I once did a similar comparison for Nevada because a guy called BS on points helping. Turns out his claim was wrong by over one hundred fold. When forced to see it he simply said "well maybe but it still sucks for the guy with a lot of points who did not draw"! Ignorance is bliss and a sucker is born every minute.

1) has rudimentary mathematical skills 2) can read and comprehend a simple data table 3) has at least grade school reading comprehension

Then yes I confess to being a BSG.

Weighted points give you a slight advantage but when it comes to ram and goat tags, odds of drawing are slim no matter how many you have. As we add more and more people to the applicant pool, the worse the odds get for everyone.

There is no way to predict when or if you might draw. The odds are you won't at any weighted point level, but that beats the odds you have if you don't apply.

I do not claim to be able to predict the odds but I'm either really really lucky or very good at using draw odds to my advantage to draw tags. Likely a combo of the two.

So far in Colorado I've draw- Archery sheep tag with 3 points. Rifle ewe tag with 1 point. My son drew a rifle ewe tag with one point.

Mt goat drew a tag with 3 and 5 weighted points. Was first runner up with only 1 points on a tag last year.

How about moose tags on same weighted system. Cow tag with 3 points Then an archery bull tag with 3 and 4. Another cow tag with 1 point.

That's a pretty good run in 17 years.

Bottom line no draw/bonus point/weighted point system is ever going to make everyone happy. There are simply not enough tags to go around to everyone that is applying. Using math/odds/statics/luck and reports like the one Sticksender prepared to increase you portability of drawing is all part of the game for me.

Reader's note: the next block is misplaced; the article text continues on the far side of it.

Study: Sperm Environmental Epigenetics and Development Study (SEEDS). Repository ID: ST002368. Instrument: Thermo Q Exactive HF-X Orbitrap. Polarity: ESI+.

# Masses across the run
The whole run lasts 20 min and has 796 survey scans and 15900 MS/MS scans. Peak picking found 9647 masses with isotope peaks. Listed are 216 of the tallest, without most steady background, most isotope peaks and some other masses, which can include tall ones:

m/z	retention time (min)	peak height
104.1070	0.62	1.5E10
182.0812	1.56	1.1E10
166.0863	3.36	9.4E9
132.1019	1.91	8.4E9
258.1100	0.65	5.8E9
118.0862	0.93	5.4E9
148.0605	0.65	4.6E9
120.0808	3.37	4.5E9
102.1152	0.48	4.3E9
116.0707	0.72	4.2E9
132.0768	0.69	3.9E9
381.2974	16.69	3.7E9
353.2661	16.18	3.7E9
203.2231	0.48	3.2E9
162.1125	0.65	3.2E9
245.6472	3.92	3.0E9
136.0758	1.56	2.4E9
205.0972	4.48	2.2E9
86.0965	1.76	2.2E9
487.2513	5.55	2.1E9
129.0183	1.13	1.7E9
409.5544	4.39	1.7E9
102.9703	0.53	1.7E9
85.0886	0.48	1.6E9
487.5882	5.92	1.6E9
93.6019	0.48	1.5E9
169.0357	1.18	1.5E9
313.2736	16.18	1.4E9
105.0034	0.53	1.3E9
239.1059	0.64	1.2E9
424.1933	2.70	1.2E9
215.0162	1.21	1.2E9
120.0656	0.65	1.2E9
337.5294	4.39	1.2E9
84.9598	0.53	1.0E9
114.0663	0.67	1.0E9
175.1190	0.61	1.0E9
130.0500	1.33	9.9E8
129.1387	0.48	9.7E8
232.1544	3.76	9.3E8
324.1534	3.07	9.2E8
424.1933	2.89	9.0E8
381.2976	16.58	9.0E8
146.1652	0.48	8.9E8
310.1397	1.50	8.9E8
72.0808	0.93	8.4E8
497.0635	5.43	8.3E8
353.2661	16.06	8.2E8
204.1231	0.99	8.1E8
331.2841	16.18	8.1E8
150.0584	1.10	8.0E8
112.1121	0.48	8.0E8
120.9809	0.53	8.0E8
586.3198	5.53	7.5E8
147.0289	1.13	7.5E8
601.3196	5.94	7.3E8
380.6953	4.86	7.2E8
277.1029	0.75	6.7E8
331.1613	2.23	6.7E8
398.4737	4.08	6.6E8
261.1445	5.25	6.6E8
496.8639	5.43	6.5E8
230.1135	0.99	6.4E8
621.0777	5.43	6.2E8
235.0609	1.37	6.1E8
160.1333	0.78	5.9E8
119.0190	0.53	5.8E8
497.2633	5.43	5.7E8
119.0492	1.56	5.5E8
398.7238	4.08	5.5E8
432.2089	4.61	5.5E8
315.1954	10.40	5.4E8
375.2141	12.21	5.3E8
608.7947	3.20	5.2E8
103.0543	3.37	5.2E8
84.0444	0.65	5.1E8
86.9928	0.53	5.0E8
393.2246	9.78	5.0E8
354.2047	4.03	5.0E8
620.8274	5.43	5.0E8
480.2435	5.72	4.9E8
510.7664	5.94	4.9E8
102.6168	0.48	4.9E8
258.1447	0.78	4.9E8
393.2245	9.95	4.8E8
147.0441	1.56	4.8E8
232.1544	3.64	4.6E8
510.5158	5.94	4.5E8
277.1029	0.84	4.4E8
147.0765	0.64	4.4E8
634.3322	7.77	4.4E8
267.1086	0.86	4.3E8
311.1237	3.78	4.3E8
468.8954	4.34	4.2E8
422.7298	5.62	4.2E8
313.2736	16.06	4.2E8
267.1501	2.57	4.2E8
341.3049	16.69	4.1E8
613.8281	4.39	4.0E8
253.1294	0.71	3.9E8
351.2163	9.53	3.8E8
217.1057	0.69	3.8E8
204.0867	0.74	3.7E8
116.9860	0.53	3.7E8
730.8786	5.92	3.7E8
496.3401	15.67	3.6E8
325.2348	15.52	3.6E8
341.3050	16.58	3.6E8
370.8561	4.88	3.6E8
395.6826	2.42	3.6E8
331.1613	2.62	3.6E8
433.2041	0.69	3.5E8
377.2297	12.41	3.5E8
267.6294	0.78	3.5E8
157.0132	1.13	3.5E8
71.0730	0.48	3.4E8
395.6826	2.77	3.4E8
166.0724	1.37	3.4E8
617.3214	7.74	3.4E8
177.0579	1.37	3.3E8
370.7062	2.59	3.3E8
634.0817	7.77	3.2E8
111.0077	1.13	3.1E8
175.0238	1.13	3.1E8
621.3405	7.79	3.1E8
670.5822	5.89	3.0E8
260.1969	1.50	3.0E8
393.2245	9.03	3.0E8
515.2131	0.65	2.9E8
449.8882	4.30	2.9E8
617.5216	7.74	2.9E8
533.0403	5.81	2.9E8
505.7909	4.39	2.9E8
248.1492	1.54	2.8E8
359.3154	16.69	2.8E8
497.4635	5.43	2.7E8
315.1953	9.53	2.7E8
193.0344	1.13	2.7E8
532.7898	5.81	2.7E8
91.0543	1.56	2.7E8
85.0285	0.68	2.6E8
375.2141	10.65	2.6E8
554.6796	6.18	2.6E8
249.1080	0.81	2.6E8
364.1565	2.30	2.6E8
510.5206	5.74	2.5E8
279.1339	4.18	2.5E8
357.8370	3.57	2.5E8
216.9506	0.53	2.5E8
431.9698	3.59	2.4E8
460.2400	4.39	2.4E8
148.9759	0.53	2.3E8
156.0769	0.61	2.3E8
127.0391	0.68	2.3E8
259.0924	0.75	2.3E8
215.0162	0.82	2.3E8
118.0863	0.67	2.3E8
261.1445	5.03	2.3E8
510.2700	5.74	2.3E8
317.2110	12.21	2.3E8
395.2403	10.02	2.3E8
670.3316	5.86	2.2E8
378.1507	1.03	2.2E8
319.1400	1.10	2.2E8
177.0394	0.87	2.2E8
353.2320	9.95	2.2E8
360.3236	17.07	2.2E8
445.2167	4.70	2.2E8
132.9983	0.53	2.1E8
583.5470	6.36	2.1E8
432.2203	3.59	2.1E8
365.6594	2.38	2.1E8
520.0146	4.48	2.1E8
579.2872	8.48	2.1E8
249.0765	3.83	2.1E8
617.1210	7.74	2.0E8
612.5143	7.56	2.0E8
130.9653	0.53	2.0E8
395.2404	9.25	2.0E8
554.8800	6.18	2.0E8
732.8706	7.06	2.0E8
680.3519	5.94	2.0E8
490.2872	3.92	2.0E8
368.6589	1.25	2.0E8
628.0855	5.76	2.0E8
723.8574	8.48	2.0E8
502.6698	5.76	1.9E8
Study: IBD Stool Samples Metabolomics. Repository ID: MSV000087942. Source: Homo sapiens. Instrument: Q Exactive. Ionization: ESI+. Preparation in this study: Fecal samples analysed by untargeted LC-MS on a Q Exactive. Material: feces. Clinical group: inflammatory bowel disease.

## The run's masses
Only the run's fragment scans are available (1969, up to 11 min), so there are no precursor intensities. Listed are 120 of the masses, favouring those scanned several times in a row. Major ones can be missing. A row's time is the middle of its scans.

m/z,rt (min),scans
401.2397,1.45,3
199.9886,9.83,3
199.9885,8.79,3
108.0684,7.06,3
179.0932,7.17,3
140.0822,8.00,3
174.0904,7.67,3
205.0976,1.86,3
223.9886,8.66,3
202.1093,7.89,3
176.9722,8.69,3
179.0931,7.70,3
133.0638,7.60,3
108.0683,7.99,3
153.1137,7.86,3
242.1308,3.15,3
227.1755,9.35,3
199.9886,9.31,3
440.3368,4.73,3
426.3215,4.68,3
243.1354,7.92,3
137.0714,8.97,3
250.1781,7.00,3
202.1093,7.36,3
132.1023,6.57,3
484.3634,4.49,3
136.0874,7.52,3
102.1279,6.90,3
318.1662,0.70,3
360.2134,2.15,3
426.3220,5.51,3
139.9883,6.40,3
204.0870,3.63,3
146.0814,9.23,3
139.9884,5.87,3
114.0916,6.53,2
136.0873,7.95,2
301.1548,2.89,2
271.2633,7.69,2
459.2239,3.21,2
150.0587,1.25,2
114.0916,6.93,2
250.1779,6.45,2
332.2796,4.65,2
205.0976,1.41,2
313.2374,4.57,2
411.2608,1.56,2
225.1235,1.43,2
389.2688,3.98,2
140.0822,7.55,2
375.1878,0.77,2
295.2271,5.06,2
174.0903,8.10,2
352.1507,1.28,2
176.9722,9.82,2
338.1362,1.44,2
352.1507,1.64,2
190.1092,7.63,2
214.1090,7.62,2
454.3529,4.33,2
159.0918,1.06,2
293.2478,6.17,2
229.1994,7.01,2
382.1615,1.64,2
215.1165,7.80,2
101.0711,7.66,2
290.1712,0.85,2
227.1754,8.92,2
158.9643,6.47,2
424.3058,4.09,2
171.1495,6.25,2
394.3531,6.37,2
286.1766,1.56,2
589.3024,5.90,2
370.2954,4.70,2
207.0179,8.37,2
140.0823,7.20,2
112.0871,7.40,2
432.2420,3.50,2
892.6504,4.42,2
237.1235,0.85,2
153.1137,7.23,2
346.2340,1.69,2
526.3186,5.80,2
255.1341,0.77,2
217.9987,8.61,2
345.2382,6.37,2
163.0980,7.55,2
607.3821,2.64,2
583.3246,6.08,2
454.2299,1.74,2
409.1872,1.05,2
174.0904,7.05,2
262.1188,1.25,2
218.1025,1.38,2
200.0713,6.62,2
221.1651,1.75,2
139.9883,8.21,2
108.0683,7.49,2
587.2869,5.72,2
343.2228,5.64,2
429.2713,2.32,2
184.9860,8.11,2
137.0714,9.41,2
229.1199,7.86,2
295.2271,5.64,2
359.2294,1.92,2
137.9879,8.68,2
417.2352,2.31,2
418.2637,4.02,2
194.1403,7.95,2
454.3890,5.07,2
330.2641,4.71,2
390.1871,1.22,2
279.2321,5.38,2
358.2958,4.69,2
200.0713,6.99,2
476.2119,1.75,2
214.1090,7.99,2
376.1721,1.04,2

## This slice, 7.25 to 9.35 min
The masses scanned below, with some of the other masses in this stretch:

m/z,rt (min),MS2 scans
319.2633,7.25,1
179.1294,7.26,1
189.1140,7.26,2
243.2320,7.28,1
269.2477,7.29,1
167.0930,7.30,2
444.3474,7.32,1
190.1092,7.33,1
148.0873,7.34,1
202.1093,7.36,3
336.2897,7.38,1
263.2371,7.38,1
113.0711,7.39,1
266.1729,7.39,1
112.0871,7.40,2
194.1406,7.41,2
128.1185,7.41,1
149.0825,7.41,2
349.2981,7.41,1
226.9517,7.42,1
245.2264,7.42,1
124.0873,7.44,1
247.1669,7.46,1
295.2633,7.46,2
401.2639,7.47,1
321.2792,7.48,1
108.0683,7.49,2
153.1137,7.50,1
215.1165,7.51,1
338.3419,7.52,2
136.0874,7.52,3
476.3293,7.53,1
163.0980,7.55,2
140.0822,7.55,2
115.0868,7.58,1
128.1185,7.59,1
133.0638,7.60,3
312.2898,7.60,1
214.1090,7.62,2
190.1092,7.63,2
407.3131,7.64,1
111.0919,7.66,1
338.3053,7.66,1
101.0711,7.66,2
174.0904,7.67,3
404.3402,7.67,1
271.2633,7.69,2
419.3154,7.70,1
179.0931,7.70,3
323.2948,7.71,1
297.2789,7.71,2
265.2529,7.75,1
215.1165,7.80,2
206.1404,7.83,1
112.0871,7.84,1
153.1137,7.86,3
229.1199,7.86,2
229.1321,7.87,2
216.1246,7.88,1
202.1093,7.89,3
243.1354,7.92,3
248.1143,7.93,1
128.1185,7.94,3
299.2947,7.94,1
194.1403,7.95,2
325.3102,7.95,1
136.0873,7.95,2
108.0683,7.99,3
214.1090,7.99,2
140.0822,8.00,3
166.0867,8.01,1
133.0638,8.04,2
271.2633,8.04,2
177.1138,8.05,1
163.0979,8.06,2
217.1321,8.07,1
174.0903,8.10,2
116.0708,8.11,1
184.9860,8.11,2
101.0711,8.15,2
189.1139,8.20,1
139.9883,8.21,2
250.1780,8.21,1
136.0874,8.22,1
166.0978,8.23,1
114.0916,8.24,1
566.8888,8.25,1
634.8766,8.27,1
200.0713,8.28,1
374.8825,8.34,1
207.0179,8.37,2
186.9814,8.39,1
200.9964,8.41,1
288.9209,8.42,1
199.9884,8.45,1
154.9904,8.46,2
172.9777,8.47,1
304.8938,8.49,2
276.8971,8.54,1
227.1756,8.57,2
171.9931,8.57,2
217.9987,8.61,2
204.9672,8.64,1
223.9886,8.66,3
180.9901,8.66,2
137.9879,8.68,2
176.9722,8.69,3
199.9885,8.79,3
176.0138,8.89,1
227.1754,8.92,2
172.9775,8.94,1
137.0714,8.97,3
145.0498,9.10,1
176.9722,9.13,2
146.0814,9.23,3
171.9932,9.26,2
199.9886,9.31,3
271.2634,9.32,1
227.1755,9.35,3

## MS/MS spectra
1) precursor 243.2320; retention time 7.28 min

Best of luck to all who drew and good luck next year for those who didn't.

Sandbrew

If the intent of weighted points was to give applicants who have been in the system the longest a statistical advantage then the system is failing. YES there is a mathmatical/statistical advantage with the current system but it is so slight as to be meaningless.

The system could be fixed by squaring weighted points, or using any multiplier against a weighted point to increase the statistical viability of a weighted point. Doing that wouldn't really harm any point group IMO, unless we believe someone with 3 points should have NEARLY the same statistical opportunity as someone with 16.

The answer to the burning question is, yes weighted points are (almost) meaningless

Lets say we cut off goat applications right now so that guys in the system get the best possible chances of drawing a tag. No new applications until we are done and the current guys have all finally got a tag. We could even allocate a big portion guaranteed to high point holders every year to get them out hunting sooner. It would take 39 years.